I would recommend waiting a week or so before meeting. Those let go are going to be understandably angry in the first week or so, no matter how well the layoffs were handled, and during that time any conversation is going to be mostly about what utter, unforgivable, unrelenting bastards the company are. Sometimes that isn't healthy, for either the survivors or non-survivors.

It will also be necessary to be the tiniest bit discreet about company information. Ordinary things you would have shared before shouldn't be a problem, but if the company cancelled a major project, or gave employees financial information right after the layoffs, don't forget they are no longer part of the company.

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    (+1) for this: The company has no business being interested in what you do in your spare time :)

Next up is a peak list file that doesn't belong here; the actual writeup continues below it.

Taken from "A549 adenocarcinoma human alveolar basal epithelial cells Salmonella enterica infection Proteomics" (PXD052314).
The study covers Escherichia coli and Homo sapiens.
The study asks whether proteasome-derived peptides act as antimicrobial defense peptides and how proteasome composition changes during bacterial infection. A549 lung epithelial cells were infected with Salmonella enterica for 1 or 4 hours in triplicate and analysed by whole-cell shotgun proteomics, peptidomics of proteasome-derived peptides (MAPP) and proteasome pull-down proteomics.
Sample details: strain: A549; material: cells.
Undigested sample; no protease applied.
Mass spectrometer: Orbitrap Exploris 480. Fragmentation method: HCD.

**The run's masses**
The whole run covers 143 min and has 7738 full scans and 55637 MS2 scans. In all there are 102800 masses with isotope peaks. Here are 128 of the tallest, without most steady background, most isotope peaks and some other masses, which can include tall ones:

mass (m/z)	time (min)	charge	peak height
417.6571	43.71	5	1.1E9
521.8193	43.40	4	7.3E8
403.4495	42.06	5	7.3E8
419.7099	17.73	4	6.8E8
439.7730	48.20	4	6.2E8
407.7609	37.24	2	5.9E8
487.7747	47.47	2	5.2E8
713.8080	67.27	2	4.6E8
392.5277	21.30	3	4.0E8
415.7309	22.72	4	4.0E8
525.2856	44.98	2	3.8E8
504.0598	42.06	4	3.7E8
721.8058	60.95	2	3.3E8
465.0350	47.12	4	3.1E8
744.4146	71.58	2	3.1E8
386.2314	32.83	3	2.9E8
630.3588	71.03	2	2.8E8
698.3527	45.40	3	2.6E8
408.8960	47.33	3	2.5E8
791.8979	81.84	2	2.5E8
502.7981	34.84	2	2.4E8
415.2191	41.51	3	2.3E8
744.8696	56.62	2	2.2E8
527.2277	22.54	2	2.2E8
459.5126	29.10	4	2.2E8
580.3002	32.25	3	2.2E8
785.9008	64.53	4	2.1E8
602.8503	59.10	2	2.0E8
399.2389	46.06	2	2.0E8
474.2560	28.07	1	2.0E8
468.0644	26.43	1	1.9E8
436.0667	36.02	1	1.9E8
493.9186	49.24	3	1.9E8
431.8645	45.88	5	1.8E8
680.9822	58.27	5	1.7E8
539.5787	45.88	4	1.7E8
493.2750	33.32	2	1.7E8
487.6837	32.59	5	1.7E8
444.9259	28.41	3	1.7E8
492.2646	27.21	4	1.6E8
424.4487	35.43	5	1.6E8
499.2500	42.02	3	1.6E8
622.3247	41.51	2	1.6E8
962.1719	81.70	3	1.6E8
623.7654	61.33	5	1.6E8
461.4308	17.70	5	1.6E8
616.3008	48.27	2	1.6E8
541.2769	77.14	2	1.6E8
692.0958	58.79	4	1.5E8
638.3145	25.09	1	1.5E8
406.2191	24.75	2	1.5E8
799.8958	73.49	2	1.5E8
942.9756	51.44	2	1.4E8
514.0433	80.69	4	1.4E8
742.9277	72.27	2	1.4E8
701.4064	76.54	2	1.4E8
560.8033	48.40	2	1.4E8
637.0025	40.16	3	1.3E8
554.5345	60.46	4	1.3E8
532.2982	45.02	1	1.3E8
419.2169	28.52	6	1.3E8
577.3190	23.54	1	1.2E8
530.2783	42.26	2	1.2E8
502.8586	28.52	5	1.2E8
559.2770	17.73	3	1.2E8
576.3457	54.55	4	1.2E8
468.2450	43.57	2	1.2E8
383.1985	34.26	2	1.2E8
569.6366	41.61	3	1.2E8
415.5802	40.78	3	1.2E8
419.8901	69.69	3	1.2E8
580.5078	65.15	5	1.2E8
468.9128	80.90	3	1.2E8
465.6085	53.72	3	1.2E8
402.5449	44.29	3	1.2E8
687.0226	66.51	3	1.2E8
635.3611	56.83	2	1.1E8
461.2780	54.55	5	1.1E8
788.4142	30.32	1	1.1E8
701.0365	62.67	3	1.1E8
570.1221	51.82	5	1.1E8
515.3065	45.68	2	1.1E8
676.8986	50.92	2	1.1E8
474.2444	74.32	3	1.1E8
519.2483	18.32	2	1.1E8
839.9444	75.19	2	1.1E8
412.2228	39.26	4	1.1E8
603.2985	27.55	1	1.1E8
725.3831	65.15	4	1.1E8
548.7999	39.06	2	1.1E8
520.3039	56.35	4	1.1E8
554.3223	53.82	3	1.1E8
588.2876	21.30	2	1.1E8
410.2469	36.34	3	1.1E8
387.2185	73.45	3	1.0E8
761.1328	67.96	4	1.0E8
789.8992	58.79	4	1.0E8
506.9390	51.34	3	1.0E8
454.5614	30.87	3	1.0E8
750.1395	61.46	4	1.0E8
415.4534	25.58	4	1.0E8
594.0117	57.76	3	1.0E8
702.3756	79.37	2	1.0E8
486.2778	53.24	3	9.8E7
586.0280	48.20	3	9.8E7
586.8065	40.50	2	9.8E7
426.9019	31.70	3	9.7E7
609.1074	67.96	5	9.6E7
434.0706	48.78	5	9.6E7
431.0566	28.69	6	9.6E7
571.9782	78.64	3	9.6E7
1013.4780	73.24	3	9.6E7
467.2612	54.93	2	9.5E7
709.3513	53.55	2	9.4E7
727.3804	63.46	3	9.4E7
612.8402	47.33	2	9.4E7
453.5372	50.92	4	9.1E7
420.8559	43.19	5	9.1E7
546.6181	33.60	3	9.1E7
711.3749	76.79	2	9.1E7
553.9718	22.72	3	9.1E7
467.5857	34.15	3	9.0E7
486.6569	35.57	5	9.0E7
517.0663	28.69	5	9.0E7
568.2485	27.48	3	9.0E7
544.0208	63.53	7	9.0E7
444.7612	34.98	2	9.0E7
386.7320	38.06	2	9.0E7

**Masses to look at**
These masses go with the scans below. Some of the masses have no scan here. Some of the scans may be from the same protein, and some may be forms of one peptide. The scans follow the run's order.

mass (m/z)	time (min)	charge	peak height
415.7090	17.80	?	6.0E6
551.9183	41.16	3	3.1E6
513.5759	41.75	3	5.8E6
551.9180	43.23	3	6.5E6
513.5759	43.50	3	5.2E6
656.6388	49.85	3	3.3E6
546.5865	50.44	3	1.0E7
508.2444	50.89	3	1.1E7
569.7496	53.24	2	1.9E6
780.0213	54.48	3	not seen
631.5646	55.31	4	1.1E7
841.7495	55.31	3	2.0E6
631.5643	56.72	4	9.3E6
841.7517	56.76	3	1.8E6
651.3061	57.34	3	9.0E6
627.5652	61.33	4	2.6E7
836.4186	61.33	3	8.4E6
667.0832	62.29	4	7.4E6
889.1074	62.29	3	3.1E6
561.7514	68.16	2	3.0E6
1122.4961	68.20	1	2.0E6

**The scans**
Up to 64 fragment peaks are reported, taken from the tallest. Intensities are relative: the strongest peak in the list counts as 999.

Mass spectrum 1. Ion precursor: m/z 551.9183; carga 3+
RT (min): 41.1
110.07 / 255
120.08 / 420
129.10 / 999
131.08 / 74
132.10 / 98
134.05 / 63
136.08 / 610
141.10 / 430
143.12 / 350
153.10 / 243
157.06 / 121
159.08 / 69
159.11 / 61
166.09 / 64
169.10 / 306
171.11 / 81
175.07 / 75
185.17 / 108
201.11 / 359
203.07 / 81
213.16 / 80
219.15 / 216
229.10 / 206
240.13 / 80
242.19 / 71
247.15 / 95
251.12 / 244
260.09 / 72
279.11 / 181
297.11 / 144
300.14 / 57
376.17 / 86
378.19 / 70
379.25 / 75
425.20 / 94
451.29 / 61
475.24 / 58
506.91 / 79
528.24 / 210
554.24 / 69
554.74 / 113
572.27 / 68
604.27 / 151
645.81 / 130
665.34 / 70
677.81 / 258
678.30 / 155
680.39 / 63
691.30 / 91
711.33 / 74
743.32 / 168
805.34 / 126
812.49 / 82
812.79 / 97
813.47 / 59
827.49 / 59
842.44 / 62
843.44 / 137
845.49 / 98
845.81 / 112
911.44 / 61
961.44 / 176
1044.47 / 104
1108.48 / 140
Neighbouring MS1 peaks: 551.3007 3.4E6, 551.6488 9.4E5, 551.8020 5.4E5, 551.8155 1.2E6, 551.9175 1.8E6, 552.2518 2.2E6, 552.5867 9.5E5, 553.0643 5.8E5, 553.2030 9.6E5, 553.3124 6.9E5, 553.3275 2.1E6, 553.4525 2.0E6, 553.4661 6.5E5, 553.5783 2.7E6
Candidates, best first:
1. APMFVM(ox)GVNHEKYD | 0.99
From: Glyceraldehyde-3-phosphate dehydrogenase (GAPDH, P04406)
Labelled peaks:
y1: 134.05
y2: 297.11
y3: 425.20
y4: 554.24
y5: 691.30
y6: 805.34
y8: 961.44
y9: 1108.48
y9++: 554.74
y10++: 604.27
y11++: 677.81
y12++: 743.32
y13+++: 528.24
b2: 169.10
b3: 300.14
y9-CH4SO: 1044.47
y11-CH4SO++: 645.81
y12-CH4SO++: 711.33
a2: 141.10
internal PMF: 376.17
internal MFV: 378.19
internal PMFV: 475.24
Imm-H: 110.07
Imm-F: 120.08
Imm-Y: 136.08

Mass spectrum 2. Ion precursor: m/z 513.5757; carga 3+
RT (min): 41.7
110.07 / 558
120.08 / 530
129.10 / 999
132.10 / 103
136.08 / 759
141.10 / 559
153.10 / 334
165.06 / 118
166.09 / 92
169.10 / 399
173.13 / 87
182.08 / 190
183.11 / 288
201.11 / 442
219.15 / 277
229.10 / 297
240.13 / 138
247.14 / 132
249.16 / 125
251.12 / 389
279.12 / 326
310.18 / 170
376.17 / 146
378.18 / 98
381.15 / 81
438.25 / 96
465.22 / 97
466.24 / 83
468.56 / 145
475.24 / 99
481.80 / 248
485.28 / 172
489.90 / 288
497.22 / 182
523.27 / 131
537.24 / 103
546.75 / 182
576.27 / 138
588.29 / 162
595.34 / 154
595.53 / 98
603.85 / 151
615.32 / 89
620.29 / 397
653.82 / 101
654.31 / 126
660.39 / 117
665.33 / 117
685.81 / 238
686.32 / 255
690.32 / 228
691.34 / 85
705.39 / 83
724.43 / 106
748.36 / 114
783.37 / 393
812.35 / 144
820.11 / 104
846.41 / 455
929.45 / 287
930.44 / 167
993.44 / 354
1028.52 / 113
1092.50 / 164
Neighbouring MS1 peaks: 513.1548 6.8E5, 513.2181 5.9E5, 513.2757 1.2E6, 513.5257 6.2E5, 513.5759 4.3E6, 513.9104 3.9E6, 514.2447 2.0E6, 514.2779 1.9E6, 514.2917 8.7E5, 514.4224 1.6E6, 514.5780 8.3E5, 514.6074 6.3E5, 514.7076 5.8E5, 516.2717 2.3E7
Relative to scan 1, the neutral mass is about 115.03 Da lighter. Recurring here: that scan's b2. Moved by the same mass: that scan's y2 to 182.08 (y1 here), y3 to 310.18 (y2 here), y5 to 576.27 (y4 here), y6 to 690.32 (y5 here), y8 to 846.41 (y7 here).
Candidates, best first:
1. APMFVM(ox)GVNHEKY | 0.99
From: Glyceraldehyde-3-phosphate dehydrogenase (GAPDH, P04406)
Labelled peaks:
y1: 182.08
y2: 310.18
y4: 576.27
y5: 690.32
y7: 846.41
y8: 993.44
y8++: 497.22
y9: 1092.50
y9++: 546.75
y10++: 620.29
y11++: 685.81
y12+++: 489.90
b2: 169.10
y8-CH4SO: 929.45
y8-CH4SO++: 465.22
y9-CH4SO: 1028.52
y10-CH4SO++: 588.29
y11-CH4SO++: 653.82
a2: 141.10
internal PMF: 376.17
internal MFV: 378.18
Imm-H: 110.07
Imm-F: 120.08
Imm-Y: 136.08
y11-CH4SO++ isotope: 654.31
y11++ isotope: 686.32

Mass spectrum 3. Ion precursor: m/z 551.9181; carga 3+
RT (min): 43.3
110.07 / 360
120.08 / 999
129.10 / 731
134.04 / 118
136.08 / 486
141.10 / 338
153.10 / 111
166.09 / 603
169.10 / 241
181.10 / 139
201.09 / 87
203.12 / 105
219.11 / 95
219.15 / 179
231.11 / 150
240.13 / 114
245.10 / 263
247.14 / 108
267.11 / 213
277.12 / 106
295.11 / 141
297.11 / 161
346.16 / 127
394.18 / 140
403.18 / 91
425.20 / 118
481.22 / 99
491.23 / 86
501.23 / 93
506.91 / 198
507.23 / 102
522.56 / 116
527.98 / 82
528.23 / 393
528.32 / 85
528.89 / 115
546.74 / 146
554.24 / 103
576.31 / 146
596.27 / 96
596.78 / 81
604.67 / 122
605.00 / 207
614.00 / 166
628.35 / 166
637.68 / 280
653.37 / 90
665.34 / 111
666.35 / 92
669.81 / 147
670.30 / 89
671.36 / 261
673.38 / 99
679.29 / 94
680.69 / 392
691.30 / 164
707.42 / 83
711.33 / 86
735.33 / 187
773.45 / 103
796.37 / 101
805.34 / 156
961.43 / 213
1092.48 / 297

– Dawny33
    Jun 13, 2016 at 6:27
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    Last time I was with a company that made redundancies, they did them first thing in the morning and gave the rank-and-file the rest of the day off so that leaving and remaining staff could get together if they wanted to (some did, some went home, and the senior management were working on the redundancy admin). The conversation was not mostly about what unrelenting bastards the company was, but employers who are unrelenting bastards may find things go differently ;-p Jun 13, 2016 at 8:17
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    If the company published financial information right after the layoffs, that's public information so you can discuss it with whomever you want. It may or may not be something that the laid-off staff want to hear about but that's a social issue, not a workplace one. Jun 13, 2016 at 8:52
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    "It will also be necessary to be the tiniest bit discreet about company information" Yeah, where "the tiniest bit discreet" actually means "don't mention anything at all". You no longer have the legal right to do so. Jun 13, 2016 at 14:14